September | October 2016

Department of Justice Launches Changing Minds Public Awareness Campaign To Address Children’s Exposure to Violence

Defending Childhood logoOn October 19, 2016, the White House and the Department of Justice (DOJ) announced the launch of the first national campaign to raise awareness, teach skills, and inspire public action to address children’s exposure to violence and childhood trauma. The “Changing Minds” campaign will motivate teachers, coaches, counselors, health professionals, law enforcement officers, social workers, and others who regularly interact with children to take meaningful action in supporting children who may be affected.

Developed through DOJ’s Defending Childhood Initiative, which is administered by OJJDP, the national education campaign features digital and print content intended to reach adults who interact with children and youth in grades K–12. “The path of future health and success is determined at an early age,” said Karol V. Mason, Assistant Attorney General of DOJ’s Office of Justice Programs. “The resources made available through Changing Minds show us the steps we can take to make sure that violence does not dictate the terms of a young person’s life.”

The campaign’s website, ChangingMindsNOW.org, includes actor portrayals of individuals who were exposed as children to violence in their homes and communities, and reunions with the adults who helped them. “Continued exposure to traumatic events is correlated with adverse health, educational, and social outcomes. Consistent interaction with a caring and supportive adult can significantly contribute to resilience and healing,” said OJJDP Administrator Robert L. Listenbee.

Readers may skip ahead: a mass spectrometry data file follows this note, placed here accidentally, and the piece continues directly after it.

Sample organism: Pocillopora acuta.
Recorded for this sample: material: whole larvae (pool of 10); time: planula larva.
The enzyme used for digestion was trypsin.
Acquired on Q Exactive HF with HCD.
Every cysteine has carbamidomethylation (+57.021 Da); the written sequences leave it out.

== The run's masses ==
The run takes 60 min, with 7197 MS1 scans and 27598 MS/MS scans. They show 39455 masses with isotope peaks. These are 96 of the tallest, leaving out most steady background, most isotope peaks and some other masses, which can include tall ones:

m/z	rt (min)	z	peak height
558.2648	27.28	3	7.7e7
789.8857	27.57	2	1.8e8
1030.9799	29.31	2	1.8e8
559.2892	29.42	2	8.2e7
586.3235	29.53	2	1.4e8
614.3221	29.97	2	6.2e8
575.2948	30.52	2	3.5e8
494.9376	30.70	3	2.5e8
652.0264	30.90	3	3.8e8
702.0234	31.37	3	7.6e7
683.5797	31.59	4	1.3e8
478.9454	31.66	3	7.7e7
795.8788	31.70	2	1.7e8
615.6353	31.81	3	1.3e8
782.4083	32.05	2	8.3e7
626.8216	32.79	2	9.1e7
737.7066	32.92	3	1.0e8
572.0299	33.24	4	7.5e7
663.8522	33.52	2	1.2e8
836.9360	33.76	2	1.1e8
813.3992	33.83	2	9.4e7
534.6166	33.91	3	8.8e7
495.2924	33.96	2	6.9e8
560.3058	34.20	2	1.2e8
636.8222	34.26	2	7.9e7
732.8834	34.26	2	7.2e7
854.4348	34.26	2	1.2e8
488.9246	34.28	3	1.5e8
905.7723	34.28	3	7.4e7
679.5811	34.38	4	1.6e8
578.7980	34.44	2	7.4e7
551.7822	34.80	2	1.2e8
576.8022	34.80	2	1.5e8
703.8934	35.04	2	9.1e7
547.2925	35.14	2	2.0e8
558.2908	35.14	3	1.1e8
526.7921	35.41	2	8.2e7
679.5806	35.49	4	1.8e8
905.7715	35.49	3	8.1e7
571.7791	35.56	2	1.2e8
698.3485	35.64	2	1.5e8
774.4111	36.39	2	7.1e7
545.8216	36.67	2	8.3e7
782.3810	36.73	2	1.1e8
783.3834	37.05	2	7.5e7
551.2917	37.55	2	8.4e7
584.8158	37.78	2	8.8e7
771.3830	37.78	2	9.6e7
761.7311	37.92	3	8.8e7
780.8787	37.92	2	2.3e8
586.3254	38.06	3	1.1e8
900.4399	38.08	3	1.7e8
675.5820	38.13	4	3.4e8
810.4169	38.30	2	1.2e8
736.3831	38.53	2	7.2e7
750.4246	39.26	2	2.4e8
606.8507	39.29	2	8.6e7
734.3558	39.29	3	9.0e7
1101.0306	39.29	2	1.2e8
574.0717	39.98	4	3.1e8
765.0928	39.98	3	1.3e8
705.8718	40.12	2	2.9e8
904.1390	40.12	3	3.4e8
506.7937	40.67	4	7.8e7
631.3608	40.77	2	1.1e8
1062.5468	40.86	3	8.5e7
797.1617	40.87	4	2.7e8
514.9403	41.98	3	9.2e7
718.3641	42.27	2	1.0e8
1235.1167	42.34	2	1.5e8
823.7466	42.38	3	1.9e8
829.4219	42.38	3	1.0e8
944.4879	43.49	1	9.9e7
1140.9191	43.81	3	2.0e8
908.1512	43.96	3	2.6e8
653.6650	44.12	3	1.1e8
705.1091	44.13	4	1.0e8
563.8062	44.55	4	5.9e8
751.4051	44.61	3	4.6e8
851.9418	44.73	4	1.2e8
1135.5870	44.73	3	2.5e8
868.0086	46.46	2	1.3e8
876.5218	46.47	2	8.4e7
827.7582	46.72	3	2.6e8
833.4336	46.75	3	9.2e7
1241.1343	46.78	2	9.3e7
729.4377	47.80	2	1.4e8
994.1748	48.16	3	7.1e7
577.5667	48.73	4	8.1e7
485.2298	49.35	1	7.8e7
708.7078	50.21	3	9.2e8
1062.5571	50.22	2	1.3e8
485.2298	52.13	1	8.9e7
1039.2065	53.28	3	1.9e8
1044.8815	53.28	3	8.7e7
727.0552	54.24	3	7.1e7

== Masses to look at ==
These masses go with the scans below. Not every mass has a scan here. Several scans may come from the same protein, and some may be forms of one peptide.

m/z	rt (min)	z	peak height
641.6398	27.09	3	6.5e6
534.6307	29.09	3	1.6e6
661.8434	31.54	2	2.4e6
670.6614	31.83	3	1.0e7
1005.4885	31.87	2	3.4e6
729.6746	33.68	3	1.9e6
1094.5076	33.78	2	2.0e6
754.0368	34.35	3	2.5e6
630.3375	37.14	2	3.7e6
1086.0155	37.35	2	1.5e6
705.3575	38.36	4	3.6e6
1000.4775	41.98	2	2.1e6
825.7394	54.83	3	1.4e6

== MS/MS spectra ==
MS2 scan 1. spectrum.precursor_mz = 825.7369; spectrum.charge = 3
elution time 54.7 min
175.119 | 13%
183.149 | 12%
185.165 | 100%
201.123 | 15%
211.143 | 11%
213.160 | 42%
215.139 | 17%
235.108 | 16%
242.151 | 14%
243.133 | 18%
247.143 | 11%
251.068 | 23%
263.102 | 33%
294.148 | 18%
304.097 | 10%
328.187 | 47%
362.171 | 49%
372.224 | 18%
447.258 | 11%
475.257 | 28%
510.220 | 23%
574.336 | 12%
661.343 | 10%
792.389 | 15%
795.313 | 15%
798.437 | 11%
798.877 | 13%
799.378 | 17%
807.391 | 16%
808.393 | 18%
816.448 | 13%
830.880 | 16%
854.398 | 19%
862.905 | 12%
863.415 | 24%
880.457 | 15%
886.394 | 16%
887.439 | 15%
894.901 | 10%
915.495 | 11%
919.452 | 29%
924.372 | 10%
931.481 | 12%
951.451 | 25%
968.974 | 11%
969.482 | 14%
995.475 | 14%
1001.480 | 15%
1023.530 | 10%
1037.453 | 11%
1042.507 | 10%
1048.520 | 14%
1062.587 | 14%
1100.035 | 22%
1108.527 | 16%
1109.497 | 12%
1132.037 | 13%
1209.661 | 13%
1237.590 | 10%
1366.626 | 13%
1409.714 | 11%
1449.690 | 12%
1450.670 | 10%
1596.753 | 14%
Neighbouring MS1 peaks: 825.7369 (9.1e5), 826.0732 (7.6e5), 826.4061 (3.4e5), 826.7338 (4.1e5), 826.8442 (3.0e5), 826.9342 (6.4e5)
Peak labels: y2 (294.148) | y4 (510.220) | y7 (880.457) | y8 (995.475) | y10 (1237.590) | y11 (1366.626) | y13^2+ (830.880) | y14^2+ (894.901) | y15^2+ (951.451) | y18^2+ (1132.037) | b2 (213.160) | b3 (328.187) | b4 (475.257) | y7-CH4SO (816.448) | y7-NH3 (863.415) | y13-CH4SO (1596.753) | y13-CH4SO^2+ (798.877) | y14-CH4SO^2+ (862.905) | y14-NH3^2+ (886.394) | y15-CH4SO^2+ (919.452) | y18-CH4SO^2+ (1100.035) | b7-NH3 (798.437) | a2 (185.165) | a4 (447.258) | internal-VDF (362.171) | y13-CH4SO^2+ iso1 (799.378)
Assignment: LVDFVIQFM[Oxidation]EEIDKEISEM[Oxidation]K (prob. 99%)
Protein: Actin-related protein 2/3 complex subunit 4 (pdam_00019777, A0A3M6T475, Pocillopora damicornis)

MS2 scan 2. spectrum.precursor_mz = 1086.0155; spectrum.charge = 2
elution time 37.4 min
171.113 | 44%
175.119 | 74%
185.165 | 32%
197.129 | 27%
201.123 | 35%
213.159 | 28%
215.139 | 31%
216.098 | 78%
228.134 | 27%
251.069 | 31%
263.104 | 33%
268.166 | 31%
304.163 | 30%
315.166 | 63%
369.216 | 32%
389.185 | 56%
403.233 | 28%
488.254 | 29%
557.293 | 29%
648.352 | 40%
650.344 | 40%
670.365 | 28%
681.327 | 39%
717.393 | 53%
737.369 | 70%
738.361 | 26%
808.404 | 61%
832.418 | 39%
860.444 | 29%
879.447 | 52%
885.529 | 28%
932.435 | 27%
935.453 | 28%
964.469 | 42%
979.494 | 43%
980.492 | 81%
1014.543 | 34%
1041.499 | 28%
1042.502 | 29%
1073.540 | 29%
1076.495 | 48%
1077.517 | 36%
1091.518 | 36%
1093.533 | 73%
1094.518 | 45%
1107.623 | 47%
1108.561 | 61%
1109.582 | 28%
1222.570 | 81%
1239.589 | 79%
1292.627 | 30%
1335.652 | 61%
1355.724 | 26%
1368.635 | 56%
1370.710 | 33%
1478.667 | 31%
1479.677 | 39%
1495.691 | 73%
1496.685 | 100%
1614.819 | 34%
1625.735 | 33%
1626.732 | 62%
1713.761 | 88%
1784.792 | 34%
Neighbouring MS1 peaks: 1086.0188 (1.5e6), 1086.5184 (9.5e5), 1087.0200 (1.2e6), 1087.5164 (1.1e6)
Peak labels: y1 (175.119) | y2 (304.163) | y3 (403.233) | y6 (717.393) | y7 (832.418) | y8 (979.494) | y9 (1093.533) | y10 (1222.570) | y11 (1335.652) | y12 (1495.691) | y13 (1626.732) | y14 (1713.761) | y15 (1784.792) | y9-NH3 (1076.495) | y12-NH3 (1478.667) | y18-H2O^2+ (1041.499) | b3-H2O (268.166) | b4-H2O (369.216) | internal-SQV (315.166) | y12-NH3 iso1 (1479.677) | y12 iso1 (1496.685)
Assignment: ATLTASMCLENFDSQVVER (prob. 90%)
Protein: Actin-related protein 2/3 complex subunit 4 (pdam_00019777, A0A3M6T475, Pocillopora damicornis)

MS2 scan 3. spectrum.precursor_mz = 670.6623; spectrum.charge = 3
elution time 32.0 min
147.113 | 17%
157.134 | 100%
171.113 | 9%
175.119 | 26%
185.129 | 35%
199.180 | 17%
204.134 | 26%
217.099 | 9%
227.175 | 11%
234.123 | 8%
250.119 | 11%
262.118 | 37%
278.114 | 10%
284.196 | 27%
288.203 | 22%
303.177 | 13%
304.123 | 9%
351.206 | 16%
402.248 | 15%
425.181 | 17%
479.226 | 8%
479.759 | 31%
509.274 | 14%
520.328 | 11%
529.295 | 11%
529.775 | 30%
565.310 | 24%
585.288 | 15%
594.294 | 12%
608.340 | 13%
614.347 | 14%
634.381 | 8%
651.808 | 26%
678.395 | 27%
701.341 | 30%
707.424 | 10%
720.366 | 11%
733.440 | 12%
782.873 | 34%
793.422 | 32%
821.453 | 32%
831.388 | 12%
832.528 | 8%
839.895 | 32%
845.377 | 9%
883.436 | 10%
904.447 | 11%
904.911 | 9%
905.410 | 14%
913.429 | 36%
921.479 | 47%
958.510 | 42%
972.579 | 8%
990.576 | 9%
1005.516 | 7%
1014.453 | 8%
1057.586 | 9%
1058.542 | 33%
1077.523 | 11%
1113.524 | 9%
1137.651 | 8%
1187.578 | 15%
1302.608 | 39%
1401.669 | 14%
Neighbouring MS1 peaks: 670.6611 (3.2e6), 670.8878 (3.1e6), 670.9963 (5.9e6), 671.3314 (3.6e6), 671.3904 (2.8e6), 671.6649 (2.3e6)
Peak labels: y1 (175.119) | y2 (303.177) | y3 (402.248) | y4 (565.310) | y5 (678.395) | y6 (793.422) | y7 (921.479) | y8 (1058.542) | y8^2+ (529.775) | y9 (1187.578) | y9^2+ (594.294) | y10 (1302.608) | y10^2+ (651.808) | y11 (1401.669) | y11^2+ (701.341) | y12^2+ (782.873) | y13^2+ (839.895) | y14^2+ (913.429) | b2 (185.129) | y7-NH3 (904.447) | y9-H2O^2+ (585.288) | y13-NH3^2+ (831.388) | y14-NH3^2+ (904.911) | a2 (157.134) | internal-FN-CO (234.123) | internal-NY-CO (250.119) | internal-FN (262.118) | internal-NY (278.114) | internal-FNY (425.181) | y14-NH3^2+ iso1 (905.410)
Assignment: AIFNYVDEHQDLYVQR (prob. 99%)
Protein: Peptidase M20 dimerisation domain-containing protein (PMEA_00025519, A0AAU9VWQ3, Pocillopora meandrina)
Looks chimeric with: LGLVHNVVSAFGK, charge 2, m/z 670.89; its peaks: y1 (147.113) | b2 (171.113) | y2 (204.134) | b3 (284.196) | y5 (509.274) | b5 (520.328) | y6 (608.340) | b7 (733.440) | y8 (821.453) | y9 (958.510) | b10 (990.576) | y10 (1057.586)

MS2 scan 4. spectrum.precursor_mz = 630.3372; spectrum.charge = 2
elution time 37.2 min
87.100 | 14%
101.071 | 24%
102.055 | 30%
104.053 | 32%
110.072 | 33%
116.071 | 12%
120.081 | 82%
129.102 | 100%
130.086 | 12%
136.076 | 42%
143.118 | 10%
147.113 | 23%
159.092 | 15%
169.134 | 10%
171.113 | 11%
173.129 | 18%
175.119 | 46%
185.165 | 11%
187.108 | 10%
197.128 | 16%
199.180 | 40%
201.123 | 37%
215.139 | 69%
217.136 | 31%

The website also features an informational video that explores the science behind the impact of violence on children’s brain development. The campaign was created in collaboration with Futures Without Violence, the Ad Council, and Wunderman, a digital advertising agency, that developed the campaign pro bono.

 

Futures Without Violence, a national health and social justice nonprofit organization working to end violence against women and children, has partnered with OJJDP since DOJ released the compelling findings of the first National Survey of Children’s Exposure to Violence in 2009. The study found that the majority of the children surveyed were exposed to violence in the year prior to the study, either directly or indirectly (i.e., as a witness to a violent act; by learning of a violent act against a family member, neighbor, or close friend; or from a threat against their home or school).

 

“Domestic violence was common in my home, but I was very fortunate to have a caring and supportive high school counselor who created the opportunity for me to travel abroad for a summer and who arranged for me to meet the recruiter that led to my Harvard College career,” said Administrator Listenbee. “We want to empower millions of teachers, counselors, coaches, police officers, faith leaders, and family friends to develop stable and supportive relationships with children who have experienced violence and trauma and to help them heal and find their way in our complex world.”

Resources:

To access all publications in OJJDP’s National Survey of Children's Exposure to Violence series, visit OJJDP’s website.

Learn more about the OJJDP-led Defending Childhood Initiative by visiting the Justice Department’s website.